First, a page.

In August 2014, EPA settled alleged violations of the Federal Insecticide, Fungicide and Rodenticide Act (FIFRA) alleged against Walkfit, LLC and other entities, involving shoe inserts containing nanosilver. This follows a separate FIFRA settlement earlier this year against another company, Pathway Investment Corp., also alleging FIFRA violations involving nanosilver in a consumer product (food containers). It’s unlikely that EPA is targeting nanosilver per se; for years EPA has pursued enforcement actions against entities making public health claims for products that have not been registered under FIFRA. Still, the commonality of nanosilver in both of these cases should make entities using nanosilver in consumer products double-check their label and marketing claims to ensure they comply with the FIFRA treated article exemption — and thereby avoid the risk of a FIFRA enforcement action.
FIFRA requires the registration of any substance intended to prevent, destroy, repel or mitigate pests. Whether registration is required depends at least in part on the kind of claims a company makes for its product. If a company makes public health claims for a product, like “Helps reduce growth of bacteria,” then EPA likely would deem the product subject to the FIFRA registration requirement, with all of its attendant resource-intensive data and other requirements.
FIFRA regulations exempt “treated articles” from the registration requirement. A treated article is an article treated with or containing a pesticide to protect the article itself, if the pesticide is registered for such use. A company seeking the benefit of this exemption cannot make public health claims for the product; such claims would render the article subject to the registration requirement. Rather, as EPA’s website states, the company may make only non-public health claims like, “Antimicrobial properties are built in to inhibit the growth of bacteria that may affect the product. The antimicrobial properties do not protect users or others against bacteria, viruses, germs or other disease organisms.” In other words, the claims must be clear that the pesticide is being used to protect the article, and not being used to protect the user. However, it’s not always easy to delineate what is a public health claim under the exemption, and what is not.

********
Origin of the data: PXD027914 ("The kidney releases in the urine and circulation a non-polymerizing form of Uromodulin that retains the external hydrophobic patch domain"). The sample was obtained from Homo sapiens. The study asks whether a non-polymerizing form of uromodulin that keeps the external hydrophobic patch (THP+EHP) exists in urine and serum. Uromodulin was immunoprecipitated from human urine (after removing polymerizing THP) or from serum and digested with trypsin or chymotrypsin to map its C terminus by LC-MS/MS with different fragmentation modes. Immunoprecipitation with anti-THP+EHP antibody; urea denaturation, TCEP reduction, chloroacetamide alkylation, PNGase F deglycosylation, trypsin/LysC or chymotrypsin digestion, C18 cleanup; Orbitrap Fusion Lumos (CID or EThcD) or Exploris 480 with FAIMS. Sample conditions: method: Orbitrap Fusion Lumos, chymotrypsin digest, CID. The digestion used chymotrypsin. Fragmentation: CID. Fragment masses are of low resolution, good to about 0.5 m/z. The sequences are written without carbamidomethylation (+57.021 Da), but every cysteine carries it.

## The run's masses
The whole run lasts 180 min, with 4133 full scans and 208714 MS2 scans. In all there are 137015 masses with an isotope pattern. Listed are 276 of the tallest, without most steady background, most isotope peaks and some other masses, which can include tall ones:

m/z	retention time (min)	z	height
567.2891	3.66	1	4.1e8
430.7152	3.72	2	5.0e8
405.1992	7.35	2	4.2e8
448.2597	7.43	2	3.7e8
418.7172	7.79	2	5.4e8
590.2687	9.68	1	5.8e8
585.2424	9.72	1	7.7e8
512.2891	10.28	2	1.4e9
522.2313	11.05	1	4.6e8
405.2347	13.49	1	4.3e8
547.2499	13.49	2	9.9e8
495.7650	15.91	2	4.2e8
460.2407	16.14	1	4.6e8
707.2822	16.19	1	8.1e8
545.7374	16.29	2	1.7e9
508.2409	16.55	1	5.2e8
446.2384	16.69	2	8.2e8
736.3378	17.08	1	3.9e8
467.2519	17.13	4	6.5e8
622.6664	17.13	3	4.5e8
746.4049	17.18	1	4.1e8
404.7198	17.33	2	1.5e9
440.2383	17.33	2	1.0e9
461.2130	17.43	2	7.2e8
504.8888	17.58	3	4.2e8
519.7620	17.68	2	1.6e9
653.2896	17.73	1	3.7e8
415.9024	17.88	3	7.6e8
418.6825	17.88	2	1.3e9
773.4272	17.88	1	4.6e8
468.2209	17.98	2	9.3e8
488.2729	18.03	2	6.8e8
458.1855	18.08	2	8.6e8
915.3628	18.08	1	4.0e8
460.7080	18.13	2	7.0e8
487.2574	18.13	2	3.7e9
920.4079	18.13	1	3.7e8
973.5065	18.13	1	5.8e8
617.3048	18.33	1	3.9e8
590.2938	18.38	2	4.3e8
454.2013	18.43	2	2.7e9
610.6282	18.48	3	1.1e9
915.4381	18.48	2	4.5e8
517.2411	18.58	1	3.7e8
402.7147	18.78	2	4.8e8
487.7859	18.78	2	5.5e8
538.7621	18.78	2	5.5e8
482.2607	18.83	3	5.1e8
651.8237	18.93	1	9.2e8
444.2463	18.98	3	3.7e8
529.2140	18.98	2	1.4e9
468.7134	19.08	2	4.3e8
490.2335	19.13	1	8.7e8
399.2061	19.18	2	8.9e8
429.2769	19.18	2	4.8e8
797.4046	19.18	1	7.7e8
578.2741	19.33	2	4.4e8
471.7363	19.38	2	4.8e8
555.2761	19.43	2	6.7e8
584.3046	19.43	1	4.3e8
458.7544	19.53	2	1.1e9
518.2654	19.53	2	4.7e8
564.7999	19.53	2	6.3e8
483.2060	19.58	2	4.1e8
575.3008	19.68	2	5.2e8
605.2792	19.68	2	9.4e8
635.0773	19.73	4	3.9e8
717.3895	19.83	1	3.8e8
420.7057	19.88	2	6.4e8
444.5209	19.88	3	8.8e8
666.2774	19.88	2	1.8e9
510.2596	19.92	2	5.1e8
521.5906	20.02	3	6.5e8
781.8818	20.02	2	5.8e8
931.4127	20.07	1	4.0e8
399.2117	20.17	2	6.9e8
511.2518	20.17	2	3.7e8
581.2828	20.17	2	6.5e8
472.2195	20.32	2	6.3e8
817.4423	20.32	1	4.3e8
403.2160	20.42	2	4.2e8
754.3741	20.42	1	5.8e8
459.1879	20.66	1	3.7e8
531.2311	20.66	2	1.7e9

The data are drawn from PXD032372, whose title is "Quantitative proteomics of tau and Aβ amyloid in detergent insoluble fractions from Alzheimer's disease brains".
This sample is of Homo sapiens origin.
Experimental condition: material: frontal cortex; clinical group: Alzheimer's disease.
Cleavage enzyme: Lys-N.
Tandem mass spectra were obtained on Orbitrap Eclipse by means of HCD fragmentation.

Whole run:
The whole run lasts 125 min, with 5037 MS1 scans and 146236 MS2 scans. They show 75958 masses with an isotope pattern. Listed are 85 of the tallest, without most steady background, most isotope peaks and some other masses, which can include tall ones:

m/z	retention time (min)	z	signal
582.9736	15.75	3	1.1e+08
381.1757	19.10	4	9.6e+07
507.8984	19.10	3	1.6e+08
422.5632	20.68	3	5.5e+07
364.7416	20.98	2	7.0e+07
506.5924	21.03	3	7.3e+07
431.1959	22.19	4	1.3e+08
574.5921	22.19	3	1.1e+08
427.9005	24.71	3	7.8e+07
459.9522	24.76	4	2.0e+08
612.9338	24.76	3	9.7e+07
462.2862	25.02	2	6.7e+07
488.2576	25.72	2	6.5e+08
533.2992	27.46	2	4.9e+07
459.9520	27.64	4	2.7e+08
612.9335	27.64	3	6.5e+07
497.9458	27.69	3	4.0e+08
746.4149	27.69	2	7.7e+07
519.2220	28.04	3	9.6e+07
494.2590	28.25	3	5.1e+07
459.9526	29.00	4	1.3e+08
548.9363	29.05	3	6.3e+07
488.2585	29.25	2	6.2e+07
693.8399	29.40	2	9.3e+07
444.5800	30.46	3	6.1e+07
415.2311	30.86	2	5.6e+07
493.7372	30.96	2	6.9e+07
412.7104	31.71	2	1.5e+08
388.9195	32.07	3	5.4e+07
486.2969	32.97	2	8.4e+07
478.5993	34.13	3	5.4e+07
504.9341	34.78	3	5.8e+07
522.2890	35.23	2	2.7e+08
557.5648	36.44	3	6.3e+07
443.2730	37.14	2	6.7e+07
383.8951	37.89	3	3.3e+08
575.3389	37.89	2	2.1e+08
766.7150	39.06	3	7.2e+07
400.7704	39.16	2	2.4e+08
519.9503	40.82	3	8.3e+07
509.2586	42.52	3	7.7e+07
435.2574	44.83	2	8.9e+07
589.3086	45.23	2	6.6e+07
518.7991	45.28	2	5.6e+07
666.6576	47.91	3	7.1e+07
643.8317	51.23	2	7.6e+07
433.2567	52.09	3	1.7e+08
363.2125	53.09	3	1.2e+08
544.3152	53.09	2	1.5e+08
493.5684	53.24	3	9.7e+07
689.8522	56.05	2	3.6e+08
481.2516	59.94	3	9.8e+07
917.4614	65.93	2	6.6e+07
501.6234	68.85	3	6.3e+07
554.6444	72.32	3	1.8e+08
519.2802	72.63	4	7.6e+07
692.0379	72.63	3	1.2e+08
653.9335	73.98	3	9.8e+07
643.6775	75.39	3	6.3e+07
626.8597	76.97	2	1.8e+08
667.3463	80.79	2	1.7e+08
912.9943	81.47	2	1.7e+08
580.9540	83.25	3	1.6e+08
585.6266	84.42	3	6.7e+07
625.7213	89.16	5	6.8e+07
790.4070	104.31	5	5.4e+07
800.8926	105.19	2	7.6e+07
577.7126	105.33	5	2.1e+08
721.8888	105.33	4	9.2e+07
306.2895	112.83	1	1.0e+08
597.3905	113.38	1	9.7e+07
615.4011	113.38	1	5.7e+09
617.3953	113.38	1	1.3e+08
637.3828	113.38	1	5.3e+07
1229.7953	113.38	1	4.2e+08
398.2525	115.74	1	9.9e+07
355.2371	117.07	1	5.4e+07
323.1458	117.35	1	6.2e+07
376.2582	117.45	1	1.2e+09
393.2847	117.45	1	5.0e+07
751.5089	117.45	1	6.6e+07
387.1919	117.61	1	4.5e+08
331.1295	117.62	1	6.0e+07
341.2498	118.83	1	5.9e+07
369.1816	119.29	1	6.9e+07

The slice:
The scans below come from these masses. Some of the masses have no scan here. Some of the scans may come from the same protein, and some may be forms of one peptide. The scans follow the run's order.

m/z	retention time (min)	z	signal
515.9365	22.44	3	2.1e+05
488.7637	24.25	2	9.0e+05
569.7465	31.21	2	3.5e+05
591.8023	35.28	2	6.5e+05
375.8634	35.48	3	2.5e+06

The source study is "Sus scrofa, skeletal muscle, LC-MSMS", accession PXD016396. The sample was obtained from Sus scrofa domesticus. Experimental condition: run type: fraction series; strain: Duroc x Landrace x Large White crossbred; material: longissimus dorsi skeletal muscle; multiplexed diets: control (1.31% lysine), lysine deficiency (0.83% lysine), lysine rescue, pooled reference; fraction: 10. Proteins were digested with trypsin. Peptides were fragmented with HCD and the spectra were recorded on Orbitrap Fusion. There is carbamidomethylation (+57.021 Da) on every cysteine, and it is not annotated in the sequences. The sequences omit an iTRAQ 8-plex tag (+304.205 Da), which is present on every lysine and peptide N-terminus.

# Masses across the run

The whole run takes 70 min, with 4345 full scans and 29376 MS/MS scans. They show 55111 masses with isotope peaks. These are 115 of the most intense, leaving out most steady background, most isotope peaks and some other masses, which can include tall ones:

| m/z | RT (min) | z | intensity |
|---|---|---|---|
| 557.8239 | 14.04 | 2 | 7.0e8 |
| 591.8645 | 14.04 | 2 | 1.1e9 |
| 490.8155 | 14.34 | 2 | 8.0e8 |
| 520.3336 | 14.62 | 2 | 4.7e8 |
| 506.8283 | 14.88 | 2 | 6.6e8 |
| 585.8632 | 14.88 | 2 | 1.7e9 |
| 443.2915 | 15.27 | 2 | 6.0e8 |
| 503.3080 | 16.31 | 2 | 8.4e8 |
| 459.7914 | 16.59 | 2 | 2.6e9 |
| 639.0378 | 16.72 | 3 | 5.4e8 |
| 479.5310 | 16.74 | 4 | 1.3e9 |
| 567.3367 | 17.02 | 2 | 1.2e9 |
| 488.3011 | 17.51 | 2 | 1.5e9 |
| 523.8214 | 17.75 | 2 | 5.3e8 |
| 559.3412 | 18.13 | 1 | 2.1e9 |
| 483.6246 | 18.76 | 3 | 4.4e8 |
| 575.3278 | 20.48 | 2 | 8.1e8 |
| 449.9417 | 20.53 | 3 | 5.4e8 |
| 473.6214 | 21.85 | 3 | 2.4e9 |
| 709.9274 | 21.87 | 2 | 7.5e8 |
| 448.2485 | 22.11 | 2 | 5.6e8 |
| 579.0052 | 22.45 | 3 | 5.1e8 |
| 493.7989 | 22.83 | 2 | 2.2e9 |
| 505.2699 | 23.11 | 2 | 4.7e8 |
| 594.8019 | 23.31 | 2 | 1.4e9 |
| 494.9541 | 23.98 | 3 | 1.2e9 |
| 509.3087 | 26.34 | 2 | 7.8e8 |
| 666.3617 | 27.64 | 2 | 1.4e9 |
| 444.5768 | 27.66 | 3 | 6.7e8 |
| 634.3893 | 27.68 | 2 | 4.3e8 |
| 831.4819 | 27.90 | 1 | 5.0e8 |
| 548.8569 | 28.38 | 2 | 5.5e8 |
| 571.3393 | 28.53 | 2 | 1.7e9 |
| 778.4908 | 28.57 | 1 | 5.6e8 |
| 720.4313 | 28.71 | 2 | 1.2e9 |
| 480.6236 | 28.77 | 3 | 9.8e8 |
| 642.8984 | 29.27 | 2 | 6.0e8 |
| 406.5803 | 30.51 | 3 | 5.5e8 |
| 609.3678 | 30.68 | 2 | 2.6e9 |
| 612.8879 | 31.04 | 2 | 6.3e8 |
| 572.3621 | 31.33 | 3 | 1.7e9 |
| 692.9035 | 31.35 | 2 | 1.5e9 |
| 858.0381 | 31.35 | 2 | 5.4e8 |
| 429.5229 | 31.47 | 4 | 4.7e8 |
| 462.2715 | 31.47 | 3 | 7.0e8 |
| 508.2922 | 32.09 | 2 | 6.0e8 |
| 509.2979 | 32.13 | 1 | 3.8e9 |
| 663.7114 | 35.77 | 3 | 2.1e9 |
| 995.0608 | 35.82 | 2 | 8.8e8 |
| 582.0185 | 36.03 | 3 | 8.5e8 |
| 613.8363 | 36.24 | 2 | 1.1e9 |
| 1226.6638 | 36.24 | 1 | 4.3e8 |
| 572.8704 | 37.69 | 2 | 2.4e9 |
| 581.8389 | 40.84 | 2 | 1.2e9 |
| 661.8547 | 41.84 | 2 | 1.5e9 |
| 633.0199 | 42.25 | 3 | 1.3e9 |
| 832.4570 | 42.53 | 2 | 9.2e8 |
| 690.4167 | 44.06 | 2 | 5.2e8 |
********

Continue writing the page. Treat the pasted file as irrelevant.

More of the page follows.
Beyond the problem of the gray area about what is an acceptable non-public health claim, problems frequently occur when a company’s regulatory personnel and its marketing personnel do not communicate sufficiently well. With their sometimes divergent goals — for regulatory personnel, to ensure regulatory compliance and for marketing departments, to sell product — disconnects sometimes arise about what marketing claims should be, and ultimately are, made. These kinds of disconnects are exactly what can lead to EPA enforcement actions.